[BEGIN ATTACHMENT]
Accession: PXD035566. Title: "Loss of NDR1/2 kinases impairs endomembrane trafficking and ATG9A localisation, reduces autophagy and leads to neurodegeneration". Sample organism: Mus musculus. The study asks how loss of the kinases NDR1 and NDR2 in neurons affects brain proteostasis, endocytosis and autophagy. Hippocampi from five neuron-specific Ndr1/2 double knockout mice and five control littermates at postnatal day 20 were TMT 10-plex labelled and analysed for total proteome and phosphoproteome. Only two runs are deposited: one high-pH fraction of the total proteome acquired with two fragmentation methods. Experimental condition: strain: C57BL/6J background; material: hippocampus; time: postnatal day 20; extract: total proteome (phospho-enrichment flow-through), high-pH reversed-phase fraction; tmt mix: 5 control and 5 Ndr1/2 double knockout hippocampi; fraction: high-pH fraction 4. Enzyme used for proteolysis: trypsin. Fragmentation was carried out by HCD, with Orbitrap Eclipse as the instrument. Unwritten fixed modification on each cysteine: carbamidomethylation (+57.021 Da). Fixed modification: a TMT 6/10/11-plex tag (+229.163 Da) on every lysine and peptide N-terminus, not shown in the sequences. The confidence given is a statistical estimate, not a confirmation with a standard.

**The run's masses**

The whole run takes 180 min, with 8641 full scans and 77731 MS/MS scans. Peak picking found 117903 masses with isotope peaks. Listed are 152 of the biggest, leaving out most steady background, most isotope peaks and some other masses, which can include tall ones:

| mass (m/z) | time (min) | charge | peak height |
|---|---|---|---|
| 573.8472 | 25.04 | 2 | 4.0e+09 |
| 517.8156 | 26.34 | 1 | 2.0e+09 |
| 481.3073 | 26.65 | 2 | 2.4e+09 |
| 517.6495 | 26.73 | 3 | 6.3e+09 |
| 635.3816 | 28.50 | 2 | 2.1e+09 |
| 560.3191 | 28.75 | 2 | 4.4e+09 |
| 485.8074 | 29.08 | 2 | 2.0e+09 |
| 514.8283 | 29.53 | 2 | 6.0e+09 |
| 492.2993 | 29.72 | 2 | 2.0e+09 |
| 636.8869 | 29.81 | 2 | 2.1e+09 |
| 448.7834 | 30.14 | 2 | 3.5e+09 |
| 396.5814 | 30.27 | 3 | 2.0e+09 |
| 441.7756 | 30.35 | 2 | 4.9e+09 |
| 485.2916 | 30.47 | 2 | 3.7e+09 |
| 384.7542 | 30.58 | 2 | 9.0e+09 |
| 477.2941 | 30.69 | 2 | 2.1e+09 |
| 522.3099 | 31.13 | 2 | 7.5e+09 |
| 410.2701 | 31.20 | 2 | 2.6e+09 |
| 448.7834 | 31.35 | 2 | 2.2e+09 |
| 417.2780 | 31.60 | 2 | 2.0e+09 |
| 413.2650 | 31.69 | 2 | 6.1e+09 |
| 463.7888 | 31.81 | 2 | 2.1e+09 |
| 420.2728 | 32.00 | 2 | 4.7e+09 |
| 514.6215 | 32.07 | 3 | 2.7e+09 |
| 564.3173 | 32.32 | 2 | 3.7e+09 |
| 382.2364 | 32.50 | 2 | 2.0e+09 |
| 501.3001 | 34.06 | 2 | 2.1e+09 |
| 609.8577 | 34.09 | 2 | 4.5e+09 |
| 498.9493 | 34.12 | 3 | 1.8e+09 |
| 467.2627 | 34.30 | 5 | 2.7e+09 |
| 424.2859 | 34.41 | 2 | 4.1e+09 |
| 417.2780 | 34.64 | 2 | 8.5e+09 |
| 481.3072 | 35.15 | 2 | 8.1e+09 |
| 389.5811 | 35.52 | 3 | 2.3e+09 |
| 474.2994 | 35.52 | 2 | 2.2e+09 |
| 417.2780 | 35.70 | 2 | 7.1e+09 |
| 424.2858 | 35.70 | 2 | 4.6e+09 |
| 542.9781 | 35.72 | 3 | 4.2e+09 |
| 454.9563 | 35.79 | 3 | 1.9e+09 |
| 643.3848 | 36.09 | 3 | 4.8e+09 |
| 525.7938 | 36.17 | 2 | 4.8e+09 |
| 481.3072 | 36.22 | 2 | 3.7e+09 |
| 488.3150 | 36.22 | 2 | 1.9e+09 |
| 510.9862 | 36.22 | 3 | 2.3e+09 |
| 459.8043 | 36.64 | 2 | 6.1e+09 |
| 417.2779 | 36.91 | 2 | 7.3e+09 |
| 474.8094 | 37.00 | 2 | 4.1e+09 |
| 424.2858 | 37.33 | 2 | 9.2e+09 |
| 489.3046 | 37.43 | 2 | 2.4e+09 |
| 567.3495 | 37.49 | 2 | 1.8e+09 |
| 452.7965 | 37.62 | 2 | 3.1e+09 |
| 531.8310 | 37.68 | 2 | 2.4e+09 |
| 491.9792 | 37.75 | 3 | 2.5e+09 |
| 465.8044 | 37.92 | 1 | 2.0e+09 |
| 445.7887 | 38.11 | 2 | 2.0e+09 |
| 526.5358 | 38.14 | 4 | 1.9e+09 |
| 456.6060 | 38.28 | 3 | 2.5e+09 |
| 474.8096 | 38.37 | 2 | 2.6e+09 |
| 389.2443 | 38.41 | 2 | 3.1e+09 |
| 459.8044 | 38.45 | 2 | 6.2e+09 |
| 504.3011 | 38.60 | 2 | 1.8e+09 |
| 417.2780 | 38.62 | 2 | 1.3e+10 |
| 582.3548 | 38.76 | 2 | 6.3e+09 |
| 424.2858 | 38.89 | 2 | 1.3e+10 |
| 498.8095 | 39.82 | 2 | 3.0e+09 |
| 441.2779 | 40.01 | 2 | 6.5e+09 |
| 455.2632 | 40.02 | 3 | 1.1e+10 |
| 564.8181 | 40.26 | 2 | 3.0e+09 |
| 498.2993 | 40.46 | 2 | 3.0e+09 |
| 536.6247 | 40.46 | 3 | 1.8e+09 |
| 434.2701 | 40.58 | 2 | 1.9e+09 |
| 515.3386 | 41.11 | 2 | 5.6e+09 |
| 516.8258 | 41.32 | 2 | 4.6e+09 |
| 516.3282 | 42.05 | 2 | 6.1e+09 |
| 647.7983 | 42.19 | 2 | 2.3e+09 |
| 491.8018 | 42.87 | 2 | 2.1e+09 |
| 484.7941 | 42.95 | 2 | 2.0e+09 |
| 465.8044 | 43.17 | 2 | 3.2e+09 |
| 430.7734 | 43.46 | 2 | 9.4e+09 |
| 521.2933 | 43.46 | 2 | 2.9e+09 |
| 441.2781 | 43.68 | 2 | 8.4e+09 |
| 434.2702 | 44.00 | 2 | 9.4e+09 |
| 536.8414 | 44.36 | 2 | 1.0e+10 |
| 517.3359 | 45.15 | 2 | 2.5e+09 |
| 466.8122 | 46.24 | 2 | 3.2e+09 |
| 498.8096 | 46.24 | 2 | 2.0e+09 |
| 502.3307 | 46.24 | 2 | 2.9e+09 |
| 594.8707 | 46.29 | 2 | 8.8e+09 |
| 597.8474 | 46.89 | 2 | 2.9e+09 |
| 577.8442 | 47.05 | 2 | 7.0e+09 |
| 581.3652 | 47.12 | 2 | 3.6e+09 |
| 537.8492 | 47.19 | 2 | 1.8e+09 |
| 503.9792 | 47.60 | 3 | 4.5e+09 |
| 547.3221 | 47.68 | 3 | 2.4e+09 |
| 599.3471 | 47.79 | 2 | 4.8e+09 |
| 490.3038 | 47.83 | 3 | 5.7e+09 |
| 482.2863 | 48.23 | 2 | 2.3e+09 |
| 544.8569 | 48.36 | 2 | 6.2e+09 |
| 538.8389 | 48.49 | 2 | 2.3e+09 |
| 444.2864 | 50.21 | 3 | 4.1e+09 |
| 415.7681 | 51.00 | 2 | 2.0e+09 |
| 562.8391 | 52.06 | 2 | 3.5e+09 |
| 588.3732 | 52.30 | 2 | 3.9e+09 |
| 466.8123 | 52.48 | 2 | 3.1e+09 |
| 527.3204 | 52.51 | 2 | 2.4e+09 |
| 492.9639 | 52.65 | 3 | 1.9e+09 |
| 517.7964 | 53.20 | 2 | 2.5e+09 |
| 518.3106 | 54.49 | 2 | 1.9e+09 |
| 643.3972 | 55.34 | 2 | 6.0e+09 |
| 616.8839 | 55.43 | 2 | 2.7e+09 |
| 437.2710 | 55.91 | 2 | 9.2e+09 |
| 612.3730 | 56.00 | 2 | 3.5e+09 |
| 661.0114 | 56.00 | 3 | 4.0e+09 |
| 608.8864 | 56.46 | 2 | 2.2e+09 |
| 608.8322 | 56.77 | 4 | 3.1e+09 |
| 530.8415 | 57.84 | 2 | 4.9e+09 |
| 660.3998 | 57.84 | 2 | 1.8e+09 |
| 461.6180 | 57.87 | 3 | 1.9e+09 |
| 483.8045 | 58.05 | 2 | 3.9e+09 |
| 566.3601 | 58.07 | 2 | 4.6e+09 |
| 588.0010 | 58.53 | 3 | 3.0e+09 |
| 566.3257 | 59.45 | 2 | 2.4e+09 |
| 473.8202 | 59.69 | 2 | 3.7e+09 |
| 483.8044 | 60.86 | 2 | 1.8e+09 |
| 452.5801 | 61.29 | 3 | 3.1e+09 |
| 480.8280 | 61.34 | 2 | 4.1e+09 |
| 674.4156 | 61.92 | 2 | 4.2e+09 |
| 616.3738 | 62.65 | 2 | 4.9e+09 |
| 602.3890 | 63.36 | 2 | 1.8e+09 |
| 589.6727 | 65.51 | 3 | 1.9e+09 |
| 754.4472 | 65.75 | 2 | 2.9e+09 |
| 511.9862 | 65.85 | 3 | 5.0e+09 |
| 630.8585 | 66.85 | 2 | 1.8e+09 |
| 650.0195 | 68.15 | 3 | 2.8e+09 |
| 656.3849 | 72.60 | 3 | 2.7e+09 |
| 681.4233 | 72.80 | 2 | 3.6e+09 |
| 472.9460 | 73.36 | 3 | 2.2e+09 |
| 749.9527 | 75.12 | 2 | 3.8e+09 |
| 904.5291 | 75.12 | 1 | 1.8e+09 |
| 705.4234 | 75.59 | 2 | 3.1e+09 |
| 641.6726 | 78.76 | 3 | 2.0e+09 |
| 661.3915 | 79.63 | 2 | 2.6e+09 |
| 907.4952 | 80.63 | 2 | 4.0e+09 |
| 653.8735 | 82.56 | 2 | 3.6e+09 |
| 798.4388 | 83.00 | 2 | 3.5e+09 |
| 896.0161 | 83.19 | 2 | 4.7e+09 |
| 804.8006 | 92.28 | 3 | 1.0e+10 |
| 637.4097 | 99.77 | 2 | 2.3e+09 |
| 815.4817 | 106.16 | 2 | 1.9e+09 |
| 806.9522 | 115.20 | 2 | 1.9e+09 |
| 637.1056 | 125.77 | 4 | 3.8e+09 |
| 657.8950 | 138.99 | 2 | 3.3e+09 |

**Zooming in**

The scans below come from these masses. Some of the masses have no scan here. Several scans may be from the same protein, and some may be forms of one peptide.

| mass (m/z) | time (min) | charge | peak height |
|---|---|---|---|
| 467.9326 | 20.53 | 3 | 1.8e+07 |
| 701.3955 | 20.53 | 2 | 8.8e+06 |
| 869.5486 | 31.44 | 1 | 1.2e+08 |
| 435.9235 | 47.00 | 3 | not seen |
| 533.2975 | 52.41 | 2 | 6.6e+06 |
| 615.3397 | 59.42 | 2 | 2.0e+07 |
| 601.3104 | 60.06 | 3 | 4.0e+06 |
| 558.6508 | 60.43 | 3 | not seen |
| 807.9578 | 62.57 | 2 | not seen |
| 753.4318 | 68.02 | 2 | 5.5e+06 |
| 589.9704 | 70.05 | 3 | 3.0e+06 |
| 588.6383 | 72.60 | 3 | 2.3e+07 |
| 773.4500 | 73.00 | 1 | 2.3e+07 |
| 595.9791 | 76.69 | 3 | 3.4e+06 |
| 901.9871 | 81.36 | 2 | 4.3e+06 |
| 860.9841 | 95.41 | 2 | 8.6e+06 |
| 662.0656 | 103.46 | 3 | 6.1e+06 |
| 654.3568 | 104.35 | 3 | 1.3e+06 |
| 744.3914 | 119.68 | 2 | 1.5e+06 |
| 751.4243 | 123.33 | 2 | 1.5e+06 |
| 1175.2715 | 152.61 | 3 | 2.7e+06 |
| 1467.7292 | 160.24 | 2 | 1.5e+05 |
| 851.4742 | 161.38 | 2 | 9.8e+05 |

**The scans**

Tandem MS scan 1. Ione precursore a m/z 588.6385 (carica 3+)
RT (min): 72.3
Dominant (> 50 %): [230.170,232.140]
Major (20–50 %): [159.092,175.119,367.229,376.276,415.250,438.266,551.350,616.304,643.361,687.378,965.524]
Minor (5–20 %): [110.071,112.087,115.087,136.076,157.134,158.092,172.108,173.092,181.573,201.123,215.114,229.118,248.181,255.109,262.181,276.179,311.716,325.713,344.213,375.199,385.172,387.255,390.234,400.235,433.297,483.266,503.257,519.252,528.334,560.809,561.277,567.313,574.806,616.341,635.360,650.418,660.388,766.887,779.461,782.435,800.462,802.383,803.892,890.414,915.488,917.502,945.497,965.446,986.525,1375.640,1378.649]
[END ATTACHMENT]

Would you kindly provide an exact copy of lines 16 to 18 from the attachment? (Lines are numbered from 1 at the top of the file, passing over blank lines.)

| 448.7834 | 30.14 | 2 | 3.5e+09 |
| 396.5814 | 30.27 | 3 | 2.0e+09 |
| 441.7756 | 30.35 | 2 | 4.9e+09 |